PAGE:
Apple's Relationship to Open Source

by Ostatic Staff - Sep. 01, 2010

Despite being one of the most tightly controlled technology companies on the market, Apple has a surprisingly complicated relationship with open source. Both of Apple’s flagship operating systems, OS X and iOS are based on Darwin, which is in turn based on FreeBSD. Apple has also contributed a large amount of code back to the open source community, most notably WebKit, which is used as the browsing engine in nearly every mobile platform. Considering the recent popularity of Apple’s systems, and since there was a big Apple event happening today, their involvement in open source is worth a look.

Some of the source code for OS X is available on Apple’s open source site. Apple has made a decade of browsable archives available of all OS X releases going back to 10.0. Much of what is there is inherited from FreeBSD, but there are a few Apple developed tools there too. Up until the release of Leopard, or OS X 10.5, Apple made a downloadable ISO available for Darwin. They have since stopped offering the ISO, but significant amounts of source code are still available, enough that another project, PureDarwin, has managed to create a bootable OS.

Understanding Apple’s involvement in open source is easier if you look at it from their point of view. Apple can seem to be generous, as is the case with WebKit and their contributions to zeroconf networking, which they’ve named Bonjour, but there is a strategy behind it. Apple sells hardware, that’s where they make their money. Apple very nearly went out of business in the nineties, and were pushed into a small corner of the market by Microsoft. They’ve since recovered, and found a generous high-end niche market to operate in, but they still bear the scars of the nineties and remember what it taught them. If Apple can’t control the experience themselves, then they don’t want anyone to be able to control it. Microsoft came close to completely owning the web with Internet Explorer, and Apple knows that if there were still a lot of popular sites that required IE to function correctly, the Mac would not seem as appealing. So, it pushes open source adoption of WebKit. Apple believes in open standards, and at times open source, because it believes it can win on a level playing field. Or at least come out with a very profitable margin. So far, it seems to be working.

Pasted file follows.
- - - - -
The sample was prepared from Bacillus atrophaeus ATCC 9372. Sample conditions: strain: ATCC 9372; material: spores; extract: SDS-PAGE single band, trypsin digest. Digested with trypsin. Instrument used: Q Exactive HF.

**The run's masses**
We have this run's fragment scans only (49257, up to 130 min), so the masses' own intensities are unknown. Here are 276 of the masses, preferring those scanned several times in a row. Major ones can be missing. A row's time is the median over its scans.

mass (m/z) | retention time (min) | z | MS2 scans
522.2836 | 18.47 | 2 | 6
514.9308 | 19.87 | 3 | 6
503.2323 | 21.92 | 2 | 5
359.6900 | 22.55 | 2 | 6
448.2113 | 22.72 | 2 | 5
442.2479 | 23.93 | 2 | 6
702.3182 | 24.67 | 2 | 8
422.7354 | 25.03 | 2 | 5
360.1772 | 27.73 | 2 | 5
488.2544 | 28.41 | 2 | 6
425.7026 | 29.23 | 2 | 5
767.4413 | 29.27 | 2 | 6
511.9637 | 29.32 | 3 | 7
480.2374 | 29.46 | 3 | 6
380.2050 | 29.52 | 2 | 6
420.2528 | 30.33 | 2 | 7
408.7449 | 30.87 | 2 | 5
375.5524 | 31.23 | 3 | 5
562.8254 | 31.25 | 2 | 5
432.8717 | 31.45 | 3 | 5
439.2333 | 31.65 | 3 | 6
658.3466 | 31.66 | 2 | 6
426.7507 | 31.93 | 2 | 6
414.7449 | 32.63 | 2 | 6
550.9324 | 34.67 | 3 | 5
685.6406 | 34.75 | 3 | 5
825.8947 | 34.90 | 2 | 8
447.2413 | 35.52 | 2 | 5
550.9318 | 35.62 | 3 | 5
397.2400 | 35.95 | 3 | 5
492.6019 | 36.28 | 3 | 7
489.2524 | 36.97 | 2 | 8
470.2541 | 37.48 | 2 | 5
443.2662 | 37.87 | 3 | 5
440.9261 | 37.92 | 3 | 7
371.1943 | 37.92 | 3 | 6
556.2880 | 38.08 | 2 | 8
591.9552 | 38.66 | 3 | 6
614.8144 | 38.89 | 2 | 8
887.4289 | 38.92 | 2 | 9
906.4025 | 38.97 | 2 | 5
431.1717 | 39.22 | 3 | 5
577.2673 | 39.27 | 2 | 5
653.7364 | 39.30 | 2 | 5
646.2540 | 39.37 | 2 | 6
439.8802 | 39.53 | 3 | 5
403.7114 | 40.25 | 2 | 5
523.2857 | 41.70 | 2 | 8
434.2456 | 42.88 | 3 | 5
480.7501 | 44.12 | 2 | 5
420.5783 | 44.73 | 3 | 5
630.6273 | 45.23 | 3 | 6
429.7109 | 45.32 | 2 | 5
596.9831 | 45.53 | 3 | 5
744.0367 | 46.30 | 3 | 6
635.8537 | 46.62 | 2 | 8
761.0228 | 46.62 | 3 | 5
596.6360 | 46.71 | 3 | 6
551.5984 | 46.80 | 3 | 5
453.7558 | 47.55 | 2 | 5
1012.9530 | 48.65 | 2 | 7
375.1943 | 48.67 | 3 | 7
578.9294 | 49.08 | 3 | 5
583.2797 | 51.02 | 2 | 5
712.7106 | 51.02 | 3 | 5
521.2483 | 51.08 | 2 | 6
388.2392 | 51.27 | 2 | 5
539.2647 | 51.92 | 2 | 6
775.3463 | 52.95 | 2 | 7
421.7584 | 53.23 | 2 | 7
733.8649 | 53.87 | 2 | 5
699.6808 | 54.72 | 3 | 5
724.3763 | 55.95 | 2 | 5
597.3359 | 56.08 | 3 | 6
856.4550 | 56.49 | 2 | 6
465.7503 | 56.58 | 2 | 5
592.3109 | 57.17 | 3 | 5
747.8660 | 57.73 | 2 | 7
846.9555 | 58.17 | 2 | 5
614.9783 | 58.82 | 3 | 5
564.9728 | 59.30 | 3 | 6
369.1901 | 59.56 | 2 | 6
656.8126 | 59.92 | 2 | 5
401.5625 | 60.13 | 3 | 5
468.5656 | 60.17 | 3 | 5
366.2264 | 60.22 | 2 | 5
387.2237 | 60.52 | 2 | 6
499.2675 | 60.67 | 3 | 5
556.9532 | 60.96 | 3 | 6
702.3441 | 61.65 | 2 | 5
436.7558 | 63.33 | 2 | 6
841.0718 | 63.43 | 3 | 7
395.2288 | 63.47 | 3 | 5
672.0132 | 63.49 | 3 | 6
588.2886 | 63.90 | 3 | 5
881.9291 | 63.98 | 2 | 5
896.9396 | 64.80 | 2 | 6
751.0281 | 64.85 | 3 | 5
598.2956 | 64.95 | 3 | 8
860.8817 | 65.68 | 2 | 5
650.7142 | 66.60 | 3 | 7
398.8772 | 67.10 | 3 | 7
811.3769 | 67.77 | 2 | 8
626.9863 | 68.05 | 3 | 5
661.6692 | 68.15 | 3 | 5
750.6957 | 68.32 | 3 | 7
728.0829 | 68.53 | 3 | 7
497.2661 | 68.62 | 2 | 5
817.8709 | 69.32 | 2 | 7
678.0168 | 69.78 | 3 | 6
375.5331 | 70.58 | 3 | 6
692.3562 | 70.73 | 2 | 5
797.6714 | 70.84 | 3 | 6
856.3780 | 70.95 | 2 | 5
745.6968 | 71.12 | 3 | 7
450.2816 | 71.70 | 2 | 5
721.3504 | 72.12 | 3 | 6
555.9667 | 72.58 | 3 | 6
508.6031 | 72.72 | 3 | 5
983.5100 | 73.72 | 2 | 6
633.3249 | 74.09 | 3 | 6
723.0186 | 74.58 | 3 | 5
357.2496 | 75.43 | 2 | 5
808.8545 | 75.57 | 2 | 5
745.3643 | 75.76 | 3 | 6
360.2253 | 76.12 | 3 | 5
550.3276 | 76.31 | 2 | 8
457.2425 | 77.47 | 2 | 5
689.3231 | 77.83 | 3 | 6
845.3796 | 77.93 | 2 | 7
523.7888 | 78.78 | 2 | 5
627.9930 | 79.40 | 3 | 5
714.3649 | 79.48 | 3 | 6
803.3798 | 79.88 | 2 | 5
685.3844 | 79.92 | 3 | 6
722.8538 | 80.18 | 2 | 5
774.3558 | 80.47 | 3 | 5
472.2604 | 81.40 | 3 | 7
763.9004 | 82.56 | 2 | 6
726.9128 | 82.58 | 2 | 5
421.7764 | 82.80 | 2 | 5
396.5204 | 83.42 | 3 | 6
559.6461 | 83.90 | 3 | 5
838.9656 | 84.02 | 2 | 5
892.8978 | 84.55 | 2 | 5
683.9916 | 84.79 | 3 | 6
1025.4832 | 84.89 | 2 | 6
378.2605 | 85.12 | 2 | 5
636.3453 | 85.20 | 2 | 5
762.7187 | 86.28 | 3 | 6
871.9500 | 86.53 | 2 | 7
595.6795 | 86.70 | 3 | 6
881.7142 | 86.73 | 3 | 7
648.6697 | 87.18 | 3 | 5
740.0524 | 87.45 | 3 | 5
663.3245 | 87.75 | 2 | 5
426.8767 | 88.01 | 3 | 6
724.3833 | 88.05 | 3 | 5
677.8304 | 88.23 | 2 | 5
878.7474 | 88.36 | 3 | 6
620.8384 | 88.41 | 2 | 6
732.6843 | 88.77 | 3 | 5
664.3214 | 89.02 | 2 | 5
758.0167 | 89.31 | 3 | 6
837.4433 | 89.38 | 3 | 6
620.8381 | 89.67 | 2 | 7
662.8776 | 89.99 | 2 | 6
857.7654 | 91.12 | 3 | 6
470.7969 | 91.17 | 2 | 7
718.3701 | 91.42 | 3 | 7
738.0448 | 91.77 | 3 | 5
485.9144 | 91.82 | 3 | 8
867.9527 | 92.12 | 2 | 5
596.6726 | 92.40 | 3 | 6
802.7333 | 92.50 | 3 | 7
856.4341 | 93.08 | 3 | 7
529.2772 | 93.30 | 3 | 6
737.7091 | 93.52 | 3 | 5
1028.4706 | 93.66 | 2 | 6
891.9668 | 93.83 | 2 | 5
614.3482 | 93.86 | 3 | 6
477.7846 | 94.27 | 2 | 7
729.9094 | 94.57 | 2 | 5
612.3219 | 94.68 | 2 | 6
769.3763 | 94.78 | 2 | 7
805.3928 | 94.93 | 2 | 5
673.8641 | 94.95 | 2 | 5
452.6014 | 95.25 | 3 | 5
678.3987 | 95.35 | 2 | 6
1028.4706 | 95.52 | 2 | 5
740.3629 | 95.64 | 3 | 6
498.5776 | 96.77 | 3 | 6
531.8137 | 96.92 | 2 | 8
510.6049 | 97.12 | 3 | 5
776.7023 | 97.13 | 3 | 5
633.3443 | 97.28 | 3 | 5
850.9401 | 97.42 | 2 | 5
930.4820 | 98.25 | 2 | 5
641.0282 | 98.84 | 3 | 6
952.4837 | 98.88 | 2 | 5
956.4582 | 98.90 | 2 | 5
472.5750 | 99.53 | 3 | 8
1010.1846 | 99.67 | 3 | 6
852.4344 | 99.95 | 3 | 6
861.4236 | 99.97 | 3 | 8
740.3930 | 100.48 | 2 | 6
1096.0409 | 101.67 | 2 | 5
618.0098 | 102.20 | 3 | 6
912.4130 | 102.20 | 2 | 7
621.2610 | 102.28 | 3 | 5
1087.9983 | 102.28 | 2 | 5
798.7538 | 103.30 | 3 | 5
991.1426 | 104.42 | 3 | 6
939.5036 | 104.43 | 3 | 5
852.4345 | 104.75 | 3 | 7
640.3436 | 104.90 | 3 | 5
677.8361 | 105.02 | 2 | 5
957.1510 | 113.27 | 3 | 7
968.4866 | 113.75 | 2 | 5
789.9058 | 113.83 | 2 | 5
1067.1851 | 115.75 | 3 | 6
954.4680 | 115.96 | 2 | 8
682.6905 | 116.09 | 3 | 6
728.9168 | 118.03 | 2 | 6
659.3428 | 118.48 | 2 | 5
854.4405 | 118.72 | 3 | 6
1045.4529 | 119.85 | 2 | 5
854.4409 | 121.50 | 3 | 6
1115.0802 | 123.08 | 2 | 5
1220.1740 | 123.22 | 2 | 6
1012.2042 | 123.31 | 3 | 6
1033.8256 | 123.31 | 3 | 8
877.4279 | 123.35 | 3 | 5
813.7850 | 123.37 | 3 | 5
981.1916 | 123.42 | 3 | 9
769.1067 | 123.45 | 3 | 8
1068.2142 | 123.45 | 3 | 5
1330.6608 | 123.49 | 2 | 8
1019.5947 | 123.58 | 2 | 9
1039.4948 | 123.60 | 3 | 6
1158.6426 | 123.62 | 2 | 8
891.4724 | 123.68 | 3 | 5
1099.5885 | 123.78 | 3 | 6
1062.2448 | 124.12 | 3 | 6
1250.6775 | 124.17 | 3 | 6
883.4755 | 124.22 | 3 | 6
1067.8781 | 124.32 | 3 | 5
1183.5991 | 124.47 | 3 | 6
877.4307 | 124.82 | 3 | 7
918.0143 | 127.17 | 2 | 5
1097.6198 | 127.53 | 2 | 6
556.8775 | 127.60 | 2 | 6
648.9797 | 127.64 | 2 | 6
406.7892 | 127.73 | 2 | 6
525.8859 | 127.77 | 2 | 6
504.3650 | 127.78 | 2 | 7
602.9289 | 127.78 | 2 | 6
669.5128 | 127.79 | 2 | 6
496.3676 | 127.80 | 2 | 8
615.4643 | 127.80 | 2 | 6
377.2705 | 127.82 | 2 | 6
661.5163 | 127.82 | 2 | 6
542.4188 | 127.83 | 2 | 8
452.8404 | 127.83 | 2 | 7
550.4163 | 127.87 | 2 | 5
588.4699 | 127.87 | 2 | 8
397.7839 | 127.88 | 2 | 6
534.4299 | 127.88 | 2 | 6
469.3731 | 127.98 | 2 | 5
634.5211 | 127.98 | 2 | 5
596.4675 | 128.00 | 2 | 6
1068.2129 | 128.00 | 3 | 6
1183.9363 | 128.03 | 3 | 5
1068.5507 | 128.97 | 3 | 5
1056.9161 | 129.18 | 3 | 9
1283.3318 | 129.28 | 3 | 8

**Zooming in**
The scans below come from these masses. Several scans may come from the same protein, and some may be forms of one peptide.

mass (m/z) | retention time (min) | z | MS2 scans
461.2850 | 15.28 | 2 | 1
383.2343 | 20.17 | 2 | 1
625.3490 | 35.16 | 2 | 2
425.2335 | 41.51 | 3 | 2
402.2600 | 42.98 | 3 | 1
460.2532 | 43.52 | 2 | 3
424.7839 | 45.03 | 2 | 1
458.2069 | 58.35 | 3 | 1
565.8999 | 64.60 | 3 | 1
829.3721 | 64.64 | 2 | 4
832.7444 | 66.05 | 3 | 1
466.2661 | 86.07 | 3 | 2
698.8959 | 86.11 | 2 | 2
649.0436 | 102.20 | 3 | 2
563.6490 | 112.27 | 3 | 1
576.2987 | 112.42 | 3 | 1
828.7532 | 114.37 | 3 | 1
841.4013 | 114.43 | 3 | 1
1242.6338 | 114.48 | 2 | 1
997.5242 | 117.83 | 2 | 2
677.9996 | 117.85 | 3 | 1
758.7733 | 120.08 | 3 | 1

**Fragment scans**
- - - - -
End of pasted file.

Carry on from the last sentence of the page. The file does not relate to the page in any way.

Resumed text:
That’s one part of the conversation when talking about Apple and open source. The other part is the third party ecosystem that surrounds the Mac. OS X is an open platform in that anyone can develop an application to run on the Mac and put it out there on a website to download, and some of the best software for OS X is open source. The excellent Adium is the best chat client available, and is licensed under the GPL. Other open source apps like Firefox, VLC, and CyberDuck are all common on Mac desktops. Going deeper than that even though is the relationship between independent developers on OS X.

Source code to accomplish common tasks is often passed around between developers on the Mac as either drop in classes or frameworks. It reminds me of stories of how programmers in the seventies would work with Unix, freely trading their ideas back and forth. Even some Apple employees make some of their side projects available. Most of the code is licensed under a BSD or Creative Commons license, meaning that derivative works are not only acceptable, but encouraged. Most developers who put code into the public domain do it out of a sense of community with their fellow developers, and ask only that their name be mentioned somewhere in the final product.

The conversation around open source and Apple is a complicated one because Apple walks the fence between open and closed. They are not 100% either, but they seem to have found a good balance between the two. Would Apple be more successful if they completely open sourced OS X or iOS? Would it be better for everyone? Possibly to the latter, not likely to the former. In the end, Apple is in business to make money, and encouraging adoption of open standards and protocols is good for business.